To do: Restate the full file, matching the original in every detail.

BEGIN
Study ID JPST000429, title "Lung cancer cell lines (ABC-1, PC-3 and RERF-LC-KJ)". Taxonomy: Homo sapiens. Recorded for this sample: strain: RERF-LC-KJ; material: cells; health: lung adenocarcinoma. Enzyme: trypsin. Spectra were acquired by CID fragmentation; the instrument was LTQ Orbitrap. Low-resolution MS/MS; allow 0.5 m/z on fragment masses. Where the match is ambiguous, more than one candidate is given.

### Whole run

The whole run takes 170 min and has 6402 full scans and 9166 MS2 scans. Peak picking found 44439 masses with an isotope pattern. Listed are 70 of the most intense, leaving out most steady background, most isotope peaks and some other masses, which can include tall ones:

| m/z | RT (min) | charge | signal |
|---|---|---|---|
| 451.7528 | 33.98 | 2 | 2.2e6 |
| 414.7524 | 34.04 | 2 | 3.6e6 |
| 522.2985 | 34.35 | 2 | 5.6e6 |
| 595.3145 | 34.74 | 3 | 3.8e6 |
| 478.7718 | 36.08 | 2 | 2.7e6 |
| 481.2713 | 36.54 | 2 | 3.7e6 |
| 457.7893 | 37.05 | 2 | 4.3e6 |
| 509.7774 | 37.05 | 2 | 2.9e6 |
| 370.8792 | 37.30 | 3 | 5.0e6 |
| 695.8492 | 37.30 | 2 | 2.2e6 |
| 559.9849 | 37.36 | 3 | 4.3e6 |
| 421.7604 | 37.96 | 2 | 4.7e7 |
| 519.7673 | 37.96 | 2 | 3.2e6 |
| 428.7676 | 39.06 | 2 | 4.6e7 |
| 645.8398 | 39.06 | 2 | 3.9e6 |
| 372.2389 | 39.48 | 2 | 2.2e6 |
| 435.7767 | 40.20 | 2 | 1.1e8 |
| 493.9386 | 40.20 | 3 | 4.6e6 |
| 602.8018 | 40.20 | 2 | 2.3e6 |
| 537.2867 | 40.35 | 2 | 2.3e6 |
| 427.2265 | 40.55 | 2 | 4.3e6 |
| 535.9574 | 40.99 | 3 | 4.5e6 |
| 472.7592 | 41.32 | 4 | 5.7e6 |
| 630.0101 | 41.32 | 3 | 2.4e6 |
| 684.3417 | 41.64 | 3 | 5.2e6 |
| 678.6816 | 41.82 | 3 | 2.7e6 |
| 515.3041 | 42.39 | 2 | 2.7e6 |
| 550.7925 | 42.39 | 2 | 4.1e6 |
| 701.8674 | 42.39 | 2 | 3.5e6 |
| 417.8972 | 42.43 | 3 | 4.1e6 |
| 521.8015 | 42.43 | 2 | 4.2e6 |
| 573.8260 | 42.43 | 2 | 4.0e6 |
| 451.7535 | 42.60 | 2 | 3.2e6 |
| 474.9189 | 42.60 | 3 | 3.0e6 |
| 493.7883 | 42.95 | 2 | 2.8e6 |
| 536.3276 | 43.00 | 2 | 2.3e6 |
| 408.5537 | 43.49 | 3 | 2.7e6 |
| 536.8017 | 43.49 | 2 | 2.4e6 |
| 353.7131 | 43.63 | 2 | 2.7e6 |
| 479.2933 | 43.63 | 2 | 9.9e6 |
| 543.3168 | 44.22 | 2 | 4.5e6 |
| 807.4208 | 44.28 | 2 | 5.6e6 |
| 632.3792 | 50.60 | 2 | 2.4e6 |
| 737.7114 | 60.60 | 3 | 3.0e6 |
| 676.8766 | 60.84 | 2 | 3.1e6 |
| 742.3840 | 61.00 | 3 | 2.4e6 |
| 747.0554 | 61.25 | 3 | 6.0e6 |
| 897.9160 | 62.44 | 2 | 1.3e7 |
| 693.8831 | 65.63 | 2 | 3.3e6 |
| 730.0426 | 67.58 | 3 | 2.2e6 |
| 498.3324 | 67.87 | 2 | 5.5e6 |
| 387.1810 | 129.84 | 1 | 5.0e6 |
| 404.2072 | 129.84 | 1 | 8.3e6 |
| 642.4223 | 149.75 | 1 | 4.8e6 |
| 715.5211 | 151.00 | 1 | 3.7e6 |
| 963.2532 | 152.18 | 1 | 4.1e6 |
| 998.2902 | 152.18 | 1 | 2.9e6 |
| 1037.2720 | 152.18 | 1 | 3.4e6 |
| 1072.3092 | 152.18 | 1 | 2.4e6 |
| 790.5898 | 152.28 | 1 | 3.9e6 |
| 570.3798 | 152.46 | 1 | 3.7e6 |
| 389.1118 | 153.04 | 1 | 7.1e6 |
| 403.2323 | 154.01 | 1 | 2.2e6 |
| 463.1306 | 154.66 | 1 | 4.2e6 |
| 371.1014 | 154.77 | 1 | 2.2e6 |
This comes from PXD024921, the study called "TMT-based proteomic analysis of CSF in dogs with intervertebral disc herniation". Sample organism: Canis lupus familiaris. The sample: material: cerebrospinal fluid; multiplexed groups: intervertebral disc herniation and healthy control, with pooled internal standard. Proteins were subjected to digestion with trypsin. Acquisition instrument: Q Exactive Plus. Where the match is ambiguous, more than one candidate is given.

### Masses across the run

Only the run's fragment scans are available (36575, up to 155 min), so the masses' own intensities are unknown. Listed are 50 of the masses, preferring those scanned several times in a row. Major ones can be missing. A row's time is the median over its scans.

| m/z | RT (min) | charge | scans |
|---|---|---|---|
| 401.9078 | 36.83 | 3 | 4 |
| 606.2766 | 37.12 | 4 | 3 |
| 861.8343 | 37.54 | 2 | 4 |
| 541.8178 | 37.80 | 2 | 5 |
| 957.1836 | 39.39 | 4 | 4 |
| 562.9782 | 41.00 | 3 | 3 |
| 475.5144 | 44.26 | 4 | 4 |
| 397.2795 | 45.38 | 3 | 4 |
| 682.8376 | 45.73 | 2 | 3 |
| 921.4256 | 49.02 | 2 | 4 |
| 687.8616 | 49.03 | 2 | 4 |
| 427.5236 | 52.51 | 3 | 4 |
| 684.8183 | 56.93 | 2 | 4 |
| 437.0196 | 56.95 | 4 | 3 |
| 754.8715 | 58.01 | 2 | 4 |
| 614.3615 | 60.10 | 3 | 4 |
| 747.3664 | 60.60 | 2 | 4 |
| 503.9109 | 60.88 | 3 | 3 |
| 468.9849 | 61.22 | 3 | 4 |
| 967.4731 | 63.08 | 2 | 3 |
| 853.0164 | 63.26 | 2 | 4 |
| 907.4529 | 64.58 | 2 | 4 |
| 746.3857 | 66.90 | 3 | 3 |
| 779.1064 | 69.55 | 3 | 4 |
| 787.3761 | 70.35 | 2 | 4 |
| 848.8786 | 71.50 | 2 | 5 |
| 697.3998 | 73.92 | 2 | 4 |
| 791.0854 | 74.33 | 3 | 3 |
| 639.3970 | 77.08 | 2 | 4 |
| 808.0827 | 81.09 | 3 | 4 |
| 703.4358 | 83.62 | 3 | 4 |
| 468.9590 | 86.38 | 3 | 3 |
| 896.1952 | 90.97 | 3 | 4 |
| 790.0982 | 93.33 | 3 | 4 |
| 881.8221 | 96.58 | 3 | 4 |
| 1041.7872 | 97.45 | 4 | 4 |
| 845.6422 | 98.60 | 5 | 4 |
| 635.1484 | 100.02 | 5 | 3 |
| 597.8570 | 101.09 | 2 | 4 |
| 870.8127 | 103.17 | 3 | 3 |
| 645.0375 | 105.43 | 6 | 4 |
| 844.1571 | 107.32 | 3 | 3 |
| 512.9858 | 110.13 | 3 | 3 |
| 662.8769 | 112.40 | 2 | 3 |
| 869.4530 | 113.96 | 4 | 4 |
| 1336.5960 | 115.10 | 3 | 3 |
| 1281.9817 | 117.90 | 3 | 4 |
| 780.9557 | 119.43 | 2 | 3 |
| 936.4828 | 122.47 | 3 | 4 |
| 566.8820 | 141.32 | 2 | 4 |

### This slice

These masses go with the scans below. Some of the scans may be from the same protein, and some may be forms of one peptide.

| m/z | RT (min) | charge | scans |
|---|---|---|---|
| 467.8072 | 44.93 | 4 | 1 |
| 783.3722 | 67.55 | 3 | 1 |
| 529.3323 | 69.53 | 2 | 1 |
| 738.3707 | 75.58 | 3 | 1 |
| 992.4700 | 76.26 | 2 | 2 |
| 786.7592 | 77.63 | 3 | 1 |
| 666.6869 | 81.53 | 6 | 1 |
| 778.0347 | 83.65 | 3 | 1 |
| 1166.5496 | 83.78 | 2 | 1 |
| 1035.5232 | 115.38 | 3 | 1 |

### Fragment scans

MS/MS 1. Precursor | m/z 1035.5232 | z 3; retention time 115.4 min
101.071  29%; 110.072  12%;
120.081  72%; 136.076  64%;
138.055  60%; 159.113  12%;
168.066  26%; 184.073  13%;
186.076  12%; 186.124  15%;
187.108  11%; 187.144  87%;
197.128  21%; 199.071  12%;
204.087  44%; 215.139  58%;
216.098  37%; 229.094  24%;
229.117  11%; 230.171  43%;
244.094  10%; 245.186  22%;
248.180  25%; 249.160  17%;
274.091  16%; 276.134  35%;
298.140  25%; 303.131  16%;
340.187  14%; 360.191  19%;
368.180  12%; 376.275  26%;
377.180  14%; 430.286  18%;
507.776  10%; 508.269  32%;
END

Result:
Study ID JPST000429, title "Lung cancer cell lines (ABC-1, PC-3 and RERF-LC-KJ)". Taxonomy: Homo sapiens. Recorded for this sample: strain: RERF-LC-KJ; material: cells; health: lung adenocarcinoma. Enzyme: trypsin. Spectra were acquired by CID fragmentation; the instrument was LTQ Orbitrap. Low-resolution MS/MS; allow 0.5 m/z on fragment masses. Where the match is ambiguous, more than one candidate is given.

### Whole run

The whole run takes 170 min and has 6402 full scans and 9166 MS2 scans. Peak picking found 44439 masses with an isotope pattern. Listed are 70 of the most intense, leaving out most steady background, most isotope peaks and some other masses, which can include tall ones:

| m/z | RT (min) | charge | signal |
|---|---|---|---|
| 451.7528 | 33.98 | 2 | 2.2e6 |
| 414.7524 | 34.04 | 2 | 3.6e6 |
| 522.2985 | 34.35 | 2 | 5.6e6 |
| 595.3145 | 34.74 | 3 | 3.8e6 |
| 478.7718 | 36.08 | 2 | 2.7e6 |
| 481.2713 | 36.54 | 2 | 3.7e6 |
| 457.7893 | 37.05 | 2 | 4.3e6 |
| 509.7774 | 37.05 | 2 | 2.9e6 |
| 370.8792 | 37.30 | 3 | 5.0e6 |
| 695.8492 | 37.30 | 2 | 2.2e6 |
| 559.9849 | 37.36 | 3 | 4.3e6 |
| 421.7604 | 37.96 | 2 | 4.7e7 |
| 519.7673 | 37.96 | 2 | 3.2e6 |
| 428.7676 | 39.06 | 2 | 4.6e7 |
| 645.8398 | 39.06 | 2 | 3.9e6 |
| 372.2389 | 39.48 | 2 | 2.2e6 |
| 435.7767 | 40.20 | 2 | 1.1e8 |
| 493.9386 | 40.20 | 3 | 4.6e6 |
| 602.8018 | 40.20 | 2 | 2.3e6 |
| 537.2867 | 40.35 | 2 | 2.3e6 |
| 427.2265 | 40.55 | 2 | 4.3e6 |
| 535.9574 | 40.99 | 3 | 4.5e6 |
| 472.7592 | 41.32 | 4 | 5.7e6 |
| 630.0101 | 41.32 | 3 | 2.4e6 |
| 684.3417 | 41.64 | 3 | 5.2e6 |
| 678.6816 | 41.82 | 3 | 2.7e6 |
| 515.3041 | 42.39 | 2 | 2.7e6 |
| 550.7925 | 42.39 | 2 | 4.1e6 |
| 701.8674 | 42.39 | 2 | 3.5e6 |
| 417.8972 | 42.43 | 3 | 4.1e6 |
| 521.8015 | 42.43 | 2 | 4.2e6 |
| 573.8260 | 42.43 | 2 | 4.0e6 |
| 451.7535 | 42.60 | 2 | 3.2e6 |
| 474.9189 | 42.60 | 3 | 3.0e6 |
| 493.7883 | 42.95 | 2 | 2.8e6 |
| 536.3276 | 43.00 | 2 | 2.3e6 |
| 408.5537 | 43.49 | 3 | 2.7e6 |
| 536.8017 | 43.49 | 2 | 2.4e6 |
| 353.7131 | 43.63 | 2 | 2.7e6 |
| 479.2933 | 43.63 | 2 | 9.9e6 |
| 543.3168 | 44.22 | 2 | 4.5e6 |
| 807.4208 | 44.28 | 2 | 5.6e6 |
| 632.3792 | 50.60 | 2 | 2.4e6 |
| 737.7114 | 60.60 | 3 | 3.0e6 |
| 676.8766 | 60.84 | 2 | 3.1e6 |
| 742.3840 | 61.00 | 3 | 2.4e6 |
| 747.0554 | 61.25 | 3 | 6.0e6 |
| 897.9160 | 62.44 | 2 | 1.3e7 |
| 693.8831 | 65.63 | 2 | 3.3e6 |
| 730.0426 | 67.58 | 3 | 2.2e6 |
| 498.3324 | 67.87 | 2 | 5.5e6 |
| 387.1810 | 129.84 | 1 | 5.0e6 |
| 404.2072 | 129.84 | 1 | 8.3e6 |
| 642.4223 | 149.75 | 1 | 4.8e6 |
| 715.5211 | 151.00 | 1 | 3.7e6 |
| 963.2532 | 152.18 | 1 | 4.1e6 |
| 998.2902 | 152.18 | 1 | 2.9e6 |
| 1037.2720 | 152.18 | 1 | 3.4e6 |
| 1072.3092 | 152.18 | 1 | 2.4e6 |
| 790.5898 | 152.28 | 1 | 3.9e6 |
| 570.3798 | 152.46 | 1 | 3.7e6 |
| 389.1118 | 153.04 | 1 | 7.1e6 |
| 403.2323 | 154.01 | 1 | 2.2e6 |
| 463.1306 | 154.66 | 1 | 4.2e6 |
| 371.1014 | 154.77 | 1 | 2.2e6 |
This comes from PXD024921, the study called "TMT-based proteomic analysis of CSF in dogs with intervertebral disc herniation". Sample organism: Canis lupus familiaris. The sample: material: cerebrospinal fluid; multiplexed groups: intervertebral disc herniation and healthy control, with pooled internal standard. Proteins were subjected to digestion with trypsin. Acquisition instrument: Q Exactive Plus. Where the match is ambiguous, more than one candidate is given.

### Masses across the run

Only the run's fragment scans are available (36575, up to 155 min), so the masses' own intensities are unknown. Listed are 50 of the masses, preferring those scanned several times in a row. Major ones can be missing. A row's time is the median over its scans.

| m/z | RT (min) | charge | scans |
|---|---|---|---|
| 401.9078 | 36.83 | 3 | 4 |
| 606.2766 | 37.12 | 4 | 3 |
| 861.8343 | 37.54 | 2 | 4 |
| 541.8178 | 37.80 | 2 | 5 |
| 957.1836 | 39.39 | 4 | 4 |
| 562.9782 | 41.00 | 3 | 3 |
| 475.5144 | 44.26 | 4 | 4 |
| 397.2795 | 45.38 | 3 | 4 |
| 682.8376 | 45.73 | 2 | 3 |
| 921.4256 | 49.02 | 2 | 4 |
| 687.8616 | 49.03 | 2 | 4 |
| 427.5236 | 52.51 | 3 | 4 |
| 684.8183 | 56.93 | 2 | 4 |
| 437.0196 | 56.95 | 4 | 3 |
| 754.8715 | 58.01 | 2 | 4 |
| 614.3615 | 60.10 | 3 | 4 |
| 747.3664 | 60.60 | 2 | 4 |
| 503.9109 | 60.88 | 3 | 3 |
| 468.9849 | 61.22 | 3 | 4 |
| 967.4731 | 63.08 | 2 | 3 |
| 853.0164 | 63.26 | 2 | 4 |
| 907.4529 | 64.58 | 2 | 4 |
| 746.3857 | 66.90 | 3 | 3 |
| 779.1064 | 69.55 | 3 | 4 |
| 787.3761 | 70.35 | 2 | 4 |
| 848.8786 | 71.50 | 2 | 5 |
| 697.3998 | 73.92 | 2 | 4 |
| 791.0854 | 74.33 | 3 | 3 |
| 639.3970 | 77.08 | 2 | 4 |
| 808.0827 | 81.09 | 3 | 4 |
| 703.4358 | 83.62 | 3 | 4 |
| 468.9590 | 86.38 | 3 | 3 |
| 896.1952 | 90.97 | 3 | 4 |
| 790.0982 | 93.33 | 3 | 4 |
| 881.8221 | 96.58 | 3 | 4 |
| 1041.7872 | 97.45 | 4 | 4 |
| 845.6422 | 98.60 | 5 | 4 |
| 635.1484 | 100.02 | 5 | 3 |
| 597.8570 | 101.09 | 2 | 4 |
| 870.8127 | 103.17 | 3 | 3 |
| 645.0375 | 105.43 | 6 | 4 |
| 844.1571 | 107.32 | 3 | 3 |
| 512.9858 | 110.13 | 3 | 3 |
| 662.8769 | 112.40 | 2 | 3 |
| 869.4530 | 113.96 | 4 | 4 |
| 1336.5960 | 115.10 | 3 | 3 |
| 1281.9817 | 117.90 | 3 | 4 |
| 780.9557 | 119.43 | 2 | 3 |
| 936.4828 | 122.47 | 3 | 4 |
| 566.8820 | 141.32 | 2 | 4 |

### This slice

These masses go with the scans below. Some of the scans may be from the same protein, and some may be forms of one peptide.

| m/z | RT (min) | charge | scans |
|---|---|---|---|
| 467.8072 | 44.93 | 4 | 1 |
| 783.3722 | 67.55 | 3 | 1 |
| 529.3323 | 69.53 | 2 | 1 |
| 738.3707 | 75.58 | 3 | 1 |
| 992.4700 | 76.26 | 2 | 2 |
| 786.7592 | 77.63 | 3 | 1 |
| 666.6869 | 81.53 | 6 | 1 |
| 778.0347 | 83.65 | 3 | 1 |
| 1166.5496 | 83.78 | 2 | 1 |
| 1035.5232 | 115.38 | 3 | 1 |

### Fragment scans

MS/MS 1. Precursor | m/z 1035.5232 | z 3; retention time 115.4 min
101.071  29%; 110.072  12%;
120.081  72%; 136.076  64%;
138.055  60%; 159.113  12%;
168.066  26%; 184.073  13%;
186.076  12%; 186.124  15%;
187.108  11%; 187.144  87%;
197.128  21%; 199.071  12%;
204.087  44%; 215.139  58%;
216.098  37%; 229.094  24%;
229.117  11%; 230.171  43%;
244.094  10%; 245.186  22%;
248.180  25%; 249.160  17%;
274.091  16%; 276.134  35%;
298.140  25%; 303.131  16%;
340.187  14%; 360.191  19%;
368.180  12%; 376.275  26%;
377.180  14%; 430.286  18%;
507.776  10%; 508.269  32%;